Early MLC based consumer solid state drives had an issue with writing several small files and reading data at the same time. The Intel MLC SSD is suppose to be the great savior (review coming next week). Some people have reported these pauses to last up to 10 seconds and I have witnessed the situation on other drives. A couple of nights ago I decided to take the Warp for a real world spin in a machine that will eventually serve as my media center, but for the next two weeks it will run as a workstation chopping up very small text files used in PHP web design.
After a couple of days of moving files around, working with the thousands of small files I have encountered the pause issue twice. During both occurrences the system became unresponsive to commands for less than five seconds. This is a great improvement over the first generation drives, but it is still an issue none the less. On the other hand, I can hardly complain about ten seconds when the drive has saved me hours in file transfer time. The amount of time shaved off from opening Dreamweaver a few times makes up for the ten seconds lost.
Clearly MLC drives have a bright future ahead of them. At this time the SLC vs. MLC debate is kind of like the early plasma vs. LCD argument. One is a little better in a category and the other is better in another. Just like LCD and plasma, we are talking about price and the amount of performance you get with your dollar. The Patriot Warp isn't going to outperform a 4000 Dollar enterprise SLC drive from Memoright. Then again, for 4000 Dollars a nice RAID array of Patriot Warp drives is going to crush anything on the market and have enough storage space to ditch platter based drives all together.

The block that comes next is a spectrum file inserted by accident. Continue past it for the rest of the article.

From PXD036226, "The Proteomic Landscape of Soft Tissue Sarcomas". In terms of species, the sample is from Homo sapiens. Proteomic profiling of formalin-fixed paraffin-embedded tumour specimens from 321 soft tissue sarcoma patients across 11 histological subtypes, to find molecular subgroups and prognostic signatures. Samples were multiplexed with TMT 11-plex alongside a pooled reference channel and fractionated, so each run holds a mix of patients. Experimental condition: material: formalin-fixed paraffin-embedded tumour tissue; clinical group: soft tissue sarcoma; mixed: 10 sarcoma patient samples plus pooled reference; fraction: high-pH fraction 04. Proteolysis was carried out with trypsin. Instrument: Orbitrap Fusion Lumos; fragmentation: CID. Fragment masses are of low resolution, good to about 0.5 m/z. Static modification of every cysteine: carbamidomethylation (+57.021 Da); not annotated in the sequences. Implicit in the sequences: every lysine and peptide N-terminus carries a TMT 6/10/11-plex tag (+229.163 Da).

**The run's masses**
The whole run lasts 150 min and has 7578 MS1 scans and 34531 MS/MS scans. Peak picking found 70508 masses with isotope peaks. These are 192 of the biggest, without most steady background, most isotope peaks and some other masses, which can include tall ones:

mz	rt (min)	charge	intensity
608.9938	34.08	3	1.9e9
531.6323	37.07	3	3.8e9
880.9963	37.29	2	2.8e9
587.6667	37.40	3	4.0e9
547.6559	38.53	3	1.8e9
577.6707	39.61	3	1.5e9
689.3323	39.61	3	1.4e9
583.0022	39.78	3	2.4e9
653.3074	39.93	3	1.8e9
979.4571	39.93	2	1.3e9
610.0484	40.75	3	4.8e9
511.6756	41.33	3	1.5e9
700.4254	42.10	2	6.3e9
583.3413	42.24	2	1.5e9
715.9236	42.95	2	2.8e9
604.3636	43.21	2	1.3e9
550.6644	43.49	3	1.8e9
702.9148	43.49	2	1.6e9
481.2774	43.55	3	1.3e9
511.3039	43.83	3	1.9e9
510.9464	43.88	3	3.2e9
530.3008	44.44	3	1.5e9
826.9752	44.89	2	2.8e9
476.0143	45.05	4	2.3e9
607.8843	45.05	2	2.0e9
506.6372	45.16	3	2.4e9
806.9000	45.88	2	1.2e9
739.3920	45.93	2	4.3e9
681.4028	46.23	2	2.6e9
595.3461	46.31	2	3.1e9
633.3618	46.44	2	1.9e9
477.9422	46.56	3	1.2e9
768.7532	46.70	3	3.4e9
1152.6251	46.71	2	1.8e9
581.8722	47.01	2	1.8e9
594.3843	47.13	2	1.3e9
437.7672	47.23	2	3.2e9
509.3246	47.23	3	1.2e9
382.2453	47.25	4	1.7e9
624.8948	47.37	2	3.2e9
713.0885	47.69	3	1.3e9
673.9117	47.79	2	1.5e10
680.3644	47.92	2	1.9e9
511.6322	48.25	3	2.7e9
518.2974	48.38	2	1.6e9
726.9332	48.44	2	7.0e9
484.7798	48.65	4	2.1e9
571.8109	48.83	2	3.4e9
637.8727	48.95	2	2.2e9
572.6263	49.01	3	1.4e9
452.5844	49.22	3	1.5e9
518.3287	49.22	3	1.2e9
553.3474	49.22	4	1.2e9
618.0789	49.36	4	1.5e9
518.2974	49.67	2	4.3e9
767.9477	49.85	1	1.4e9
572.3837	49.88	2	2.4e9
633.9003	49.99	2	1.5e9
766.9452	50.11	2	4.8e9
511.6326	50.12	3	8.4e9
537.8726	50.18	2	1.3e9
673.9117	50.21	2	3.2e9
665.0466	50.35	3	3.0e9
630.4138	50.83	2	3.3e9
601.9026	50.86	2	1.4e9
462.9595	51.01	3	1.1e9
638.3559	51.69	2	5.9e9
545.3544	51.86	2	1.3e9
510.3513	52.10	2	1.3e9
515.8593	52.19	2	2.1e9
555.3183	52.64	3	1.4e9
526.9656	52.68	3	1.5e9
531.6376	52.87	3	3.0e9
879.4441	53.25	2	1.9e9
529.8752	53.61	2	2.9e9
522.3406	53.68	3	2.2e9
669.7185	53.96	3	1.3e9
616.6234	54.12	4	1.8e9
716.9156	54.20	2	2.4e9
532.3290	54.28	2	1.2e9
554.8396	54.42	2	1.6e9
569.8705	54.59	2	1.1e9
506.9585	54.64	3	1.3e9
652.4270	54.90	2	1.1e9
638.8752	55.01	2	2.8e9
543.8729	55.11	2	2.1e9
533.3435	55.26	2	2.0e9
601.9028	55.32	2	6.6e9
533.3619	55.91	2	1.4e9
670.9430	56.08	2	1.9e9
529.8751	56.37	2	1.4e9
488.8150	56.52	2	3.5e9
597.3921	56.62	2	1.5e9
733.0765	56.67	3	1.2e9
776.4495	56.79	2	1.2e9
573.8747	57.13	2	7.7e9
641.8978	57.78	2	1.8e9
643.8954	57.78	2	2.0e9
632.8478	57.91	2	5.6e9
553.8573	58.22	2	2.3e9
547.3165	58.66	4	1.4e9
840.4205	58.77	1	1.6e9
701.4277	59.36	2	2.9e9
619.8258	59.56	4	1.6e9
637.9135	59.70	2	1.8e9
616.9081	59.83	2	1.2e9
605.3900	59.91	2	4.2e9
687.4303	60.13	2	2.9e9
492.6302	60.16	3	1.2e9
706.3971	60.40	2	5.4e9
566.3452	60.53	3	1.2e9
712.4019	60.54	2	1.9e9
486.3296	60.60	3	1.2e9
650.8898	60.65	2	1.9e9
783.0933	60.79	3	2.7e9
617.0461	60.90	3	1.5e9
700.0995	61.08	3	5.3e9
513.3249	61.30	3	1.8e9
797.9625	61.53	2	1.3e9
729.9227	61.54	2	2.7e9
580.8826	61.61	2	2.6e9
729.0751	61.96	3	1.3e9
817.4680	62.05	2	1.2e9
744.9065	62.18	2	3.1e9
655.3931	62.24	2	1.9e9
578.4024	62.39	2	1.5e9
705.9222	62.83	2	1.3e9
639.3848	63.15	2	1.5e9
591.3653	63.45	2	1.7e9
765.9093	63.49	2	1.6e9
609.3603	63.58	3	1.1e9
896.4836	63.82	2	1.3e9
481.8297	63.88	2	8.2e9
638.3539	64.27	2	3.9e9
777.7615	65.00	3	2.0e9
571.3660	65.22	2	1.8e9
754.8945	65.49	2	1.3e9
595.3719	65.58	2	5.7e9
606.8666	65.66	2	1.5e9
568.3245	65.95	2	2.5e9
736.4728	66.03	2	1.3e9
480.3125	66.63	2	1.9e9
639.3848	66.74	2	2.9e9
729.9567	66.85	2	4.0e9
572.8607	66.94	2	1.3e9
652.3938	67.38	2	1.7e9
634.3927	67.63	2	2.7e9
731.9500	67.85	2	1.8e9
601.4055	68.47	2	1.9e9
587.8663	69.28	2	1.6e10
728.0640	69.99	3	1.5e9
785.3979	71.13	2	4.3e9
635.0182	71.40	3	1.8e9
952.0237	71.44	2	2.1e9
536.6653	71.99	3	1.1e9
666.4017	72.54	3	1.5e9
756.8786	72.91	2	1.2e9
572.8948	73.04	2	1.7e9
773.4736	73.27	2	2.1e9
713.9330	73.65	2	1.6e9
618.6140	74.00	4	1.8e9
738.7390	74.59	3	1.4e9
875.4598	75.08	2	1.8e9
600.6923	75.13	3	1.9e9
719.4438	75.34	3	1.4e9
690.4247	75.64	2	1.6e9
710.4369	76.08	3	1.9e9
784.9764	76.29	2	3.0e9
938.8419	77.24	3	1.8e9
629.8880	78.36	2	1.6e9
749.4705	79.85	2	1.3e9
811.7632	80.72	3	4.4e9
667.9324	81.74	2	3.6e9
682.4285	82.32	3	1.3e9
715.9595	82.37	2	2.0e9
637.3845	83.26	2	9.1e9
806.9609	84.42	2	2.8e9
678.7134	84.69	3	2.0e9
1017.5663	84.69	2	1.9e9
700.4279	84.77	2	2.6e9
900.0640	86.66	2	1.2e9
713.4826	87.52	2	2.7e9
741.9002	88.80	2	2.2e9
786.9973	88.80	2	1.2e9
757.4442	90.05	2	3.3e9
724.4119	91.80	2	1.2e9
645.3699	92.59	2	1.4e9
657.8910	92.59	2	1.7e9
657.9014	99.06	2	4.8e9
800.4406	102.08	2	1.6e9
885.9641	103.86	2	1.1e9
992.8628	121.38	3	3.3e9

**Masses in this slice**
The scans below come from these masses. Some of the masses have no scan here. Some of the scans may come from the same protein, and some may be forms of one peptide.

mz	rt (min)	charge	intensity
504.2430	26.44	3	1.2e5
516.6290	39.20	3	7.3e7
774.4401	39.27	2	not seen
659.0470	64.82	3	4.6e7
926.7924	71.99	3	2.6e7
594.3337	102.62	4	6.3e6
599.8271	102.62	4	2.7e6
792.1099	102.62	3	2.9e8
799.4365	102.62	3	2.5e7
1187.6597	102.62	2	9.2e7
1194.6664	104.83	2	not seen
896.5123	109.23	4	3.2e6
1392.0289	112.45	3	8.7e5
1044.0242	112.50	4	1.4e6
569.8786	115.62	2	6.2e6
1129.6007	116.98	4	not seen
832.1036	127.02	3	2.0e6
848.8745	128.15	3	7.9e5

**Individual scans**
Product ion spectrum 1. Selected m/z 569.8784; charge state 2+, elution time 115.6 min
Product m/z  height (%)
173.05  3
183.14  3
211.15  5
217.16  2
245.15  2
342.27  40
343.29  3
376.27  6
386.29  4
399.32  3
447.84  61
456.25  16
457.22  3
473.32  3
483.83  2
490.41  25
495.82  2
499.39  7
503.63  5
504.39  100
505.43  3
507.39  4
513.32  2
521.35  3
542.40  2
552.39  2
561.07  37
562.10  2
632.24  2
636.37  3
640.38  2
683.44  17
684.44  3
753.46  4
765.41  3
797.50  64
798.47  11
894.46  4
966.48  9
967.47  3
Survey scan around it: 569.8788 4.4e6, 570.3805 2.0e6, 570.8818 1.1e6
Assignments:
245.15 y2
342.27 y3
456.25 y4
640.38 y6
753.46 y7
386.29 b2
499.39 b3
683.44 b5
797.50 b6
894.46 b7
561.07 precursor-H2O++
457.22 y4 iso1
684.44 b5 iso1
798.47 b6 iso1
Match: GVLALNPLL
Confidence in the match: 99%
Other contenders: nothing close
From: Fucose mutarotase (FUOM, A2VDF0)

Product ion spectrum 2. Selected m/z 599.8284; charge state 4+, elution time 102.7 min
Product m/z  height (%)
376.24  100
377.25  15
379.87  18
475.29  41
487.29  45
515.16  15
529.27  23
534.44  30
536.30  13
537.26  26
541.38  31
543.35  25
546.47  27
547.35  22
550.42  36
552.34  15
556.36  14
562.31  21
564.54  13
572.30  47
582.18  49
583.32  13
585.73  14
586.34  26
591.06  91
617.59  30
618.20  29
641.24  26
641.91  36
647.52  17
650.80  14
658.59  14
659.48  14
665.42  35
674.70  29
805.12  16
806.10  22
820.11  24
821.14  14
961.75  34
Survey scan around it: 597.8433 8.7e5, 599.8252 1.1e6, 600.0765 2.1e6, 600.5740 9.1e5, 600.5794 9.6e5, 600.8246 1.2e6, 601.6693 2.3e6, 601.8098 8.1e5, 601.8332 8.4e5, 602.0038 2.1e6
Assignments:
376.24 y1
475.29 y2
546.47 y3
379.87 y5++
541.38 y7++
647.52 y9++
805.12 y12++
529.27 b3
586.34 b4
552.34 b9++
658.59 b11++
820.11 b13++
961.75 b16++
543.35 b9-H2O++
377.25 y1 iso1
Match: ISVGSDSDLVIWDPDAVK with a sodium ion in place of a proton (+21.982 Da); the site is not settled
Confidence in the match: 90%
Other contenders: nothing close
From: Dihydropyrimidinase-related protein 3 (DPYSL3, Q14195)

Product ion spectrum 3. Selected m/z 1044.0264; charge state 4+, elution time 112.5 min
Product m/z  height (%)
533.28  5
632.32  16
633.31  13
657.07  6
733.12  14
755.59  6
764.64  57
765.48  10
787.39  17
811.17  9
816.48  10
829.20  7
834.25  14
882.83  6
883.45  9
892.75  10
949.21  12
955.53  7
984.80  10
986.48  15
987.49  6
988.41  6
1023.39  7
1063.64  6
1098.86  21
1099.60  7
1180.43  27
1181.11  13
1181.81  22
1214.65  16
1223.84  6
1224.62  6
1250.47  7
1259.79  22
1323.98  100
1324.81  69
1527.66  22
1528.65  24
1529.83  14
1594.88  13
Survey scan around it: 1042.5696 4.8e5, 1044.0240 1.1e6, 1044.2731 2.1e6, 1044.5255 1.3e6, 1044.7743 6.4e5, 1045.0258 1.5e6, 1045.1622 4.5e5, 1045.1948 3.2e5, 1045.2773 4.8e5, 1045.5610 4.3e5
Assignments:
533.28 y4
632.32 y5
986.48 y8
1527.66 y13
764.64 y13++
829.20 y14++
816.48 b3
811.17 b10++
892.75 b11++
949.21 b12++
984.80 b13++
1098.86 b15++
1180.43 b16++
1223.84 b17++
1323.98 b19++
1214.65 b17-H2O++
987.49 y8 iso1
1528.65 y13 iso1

To date the Patriot Warp V2 is the fastest drive I have tested in real world applications. The benchmarks we have shown today prove that the drive is very fast, but benchmarks don't measure real world snappyness. In the media center the drive takes everything you can throw at it and asks for more. For many years I ran elaborate SCSI RAID arrays with fifteen thousand RPM drives just to achieve a fraction of the access times the Warp is capable of. On paper the difference between four millisecond access times compared to .24 looks impressive; in the real world it is night and day.
The Warp is also the largest SSD I have tested, 128GB. This size is really the smallest I could ever use for a boot drive in my notebook or desktop, anything less would make you feel constricted and doubting your purchase. On the new media center, with Vista installed, the programs I need to work with PHP files and a few folders full of website data, I have a little more than 70GB of space left. I would say that is enough for most users to install a few games on and handle day to day computing. Enthusiasts will require more but "give me more" is the enthusiast anthem and that is why our motherboards come with a decent amount of SATA ports.
Last updated: Dec 2, 2019 at 01:25 pm CST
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- Page 1 [Introduction]
- Page 2 [Specifications, Availability and Pricing]
- Page 3 [The Packaging and The Patriot Warp]
- Page 4 [Test System Setup]
- Page 5 [Benchmarks - HD Tune Pro]
- Page 6 [Benchmarks - Everest Random Access Time]
- Page 7 [Benchmarks - PCMark Vantage Hard Disk Tests]
- Page 8 [Benchmarks - Passmark]
- Page 9 [Final Thoughts]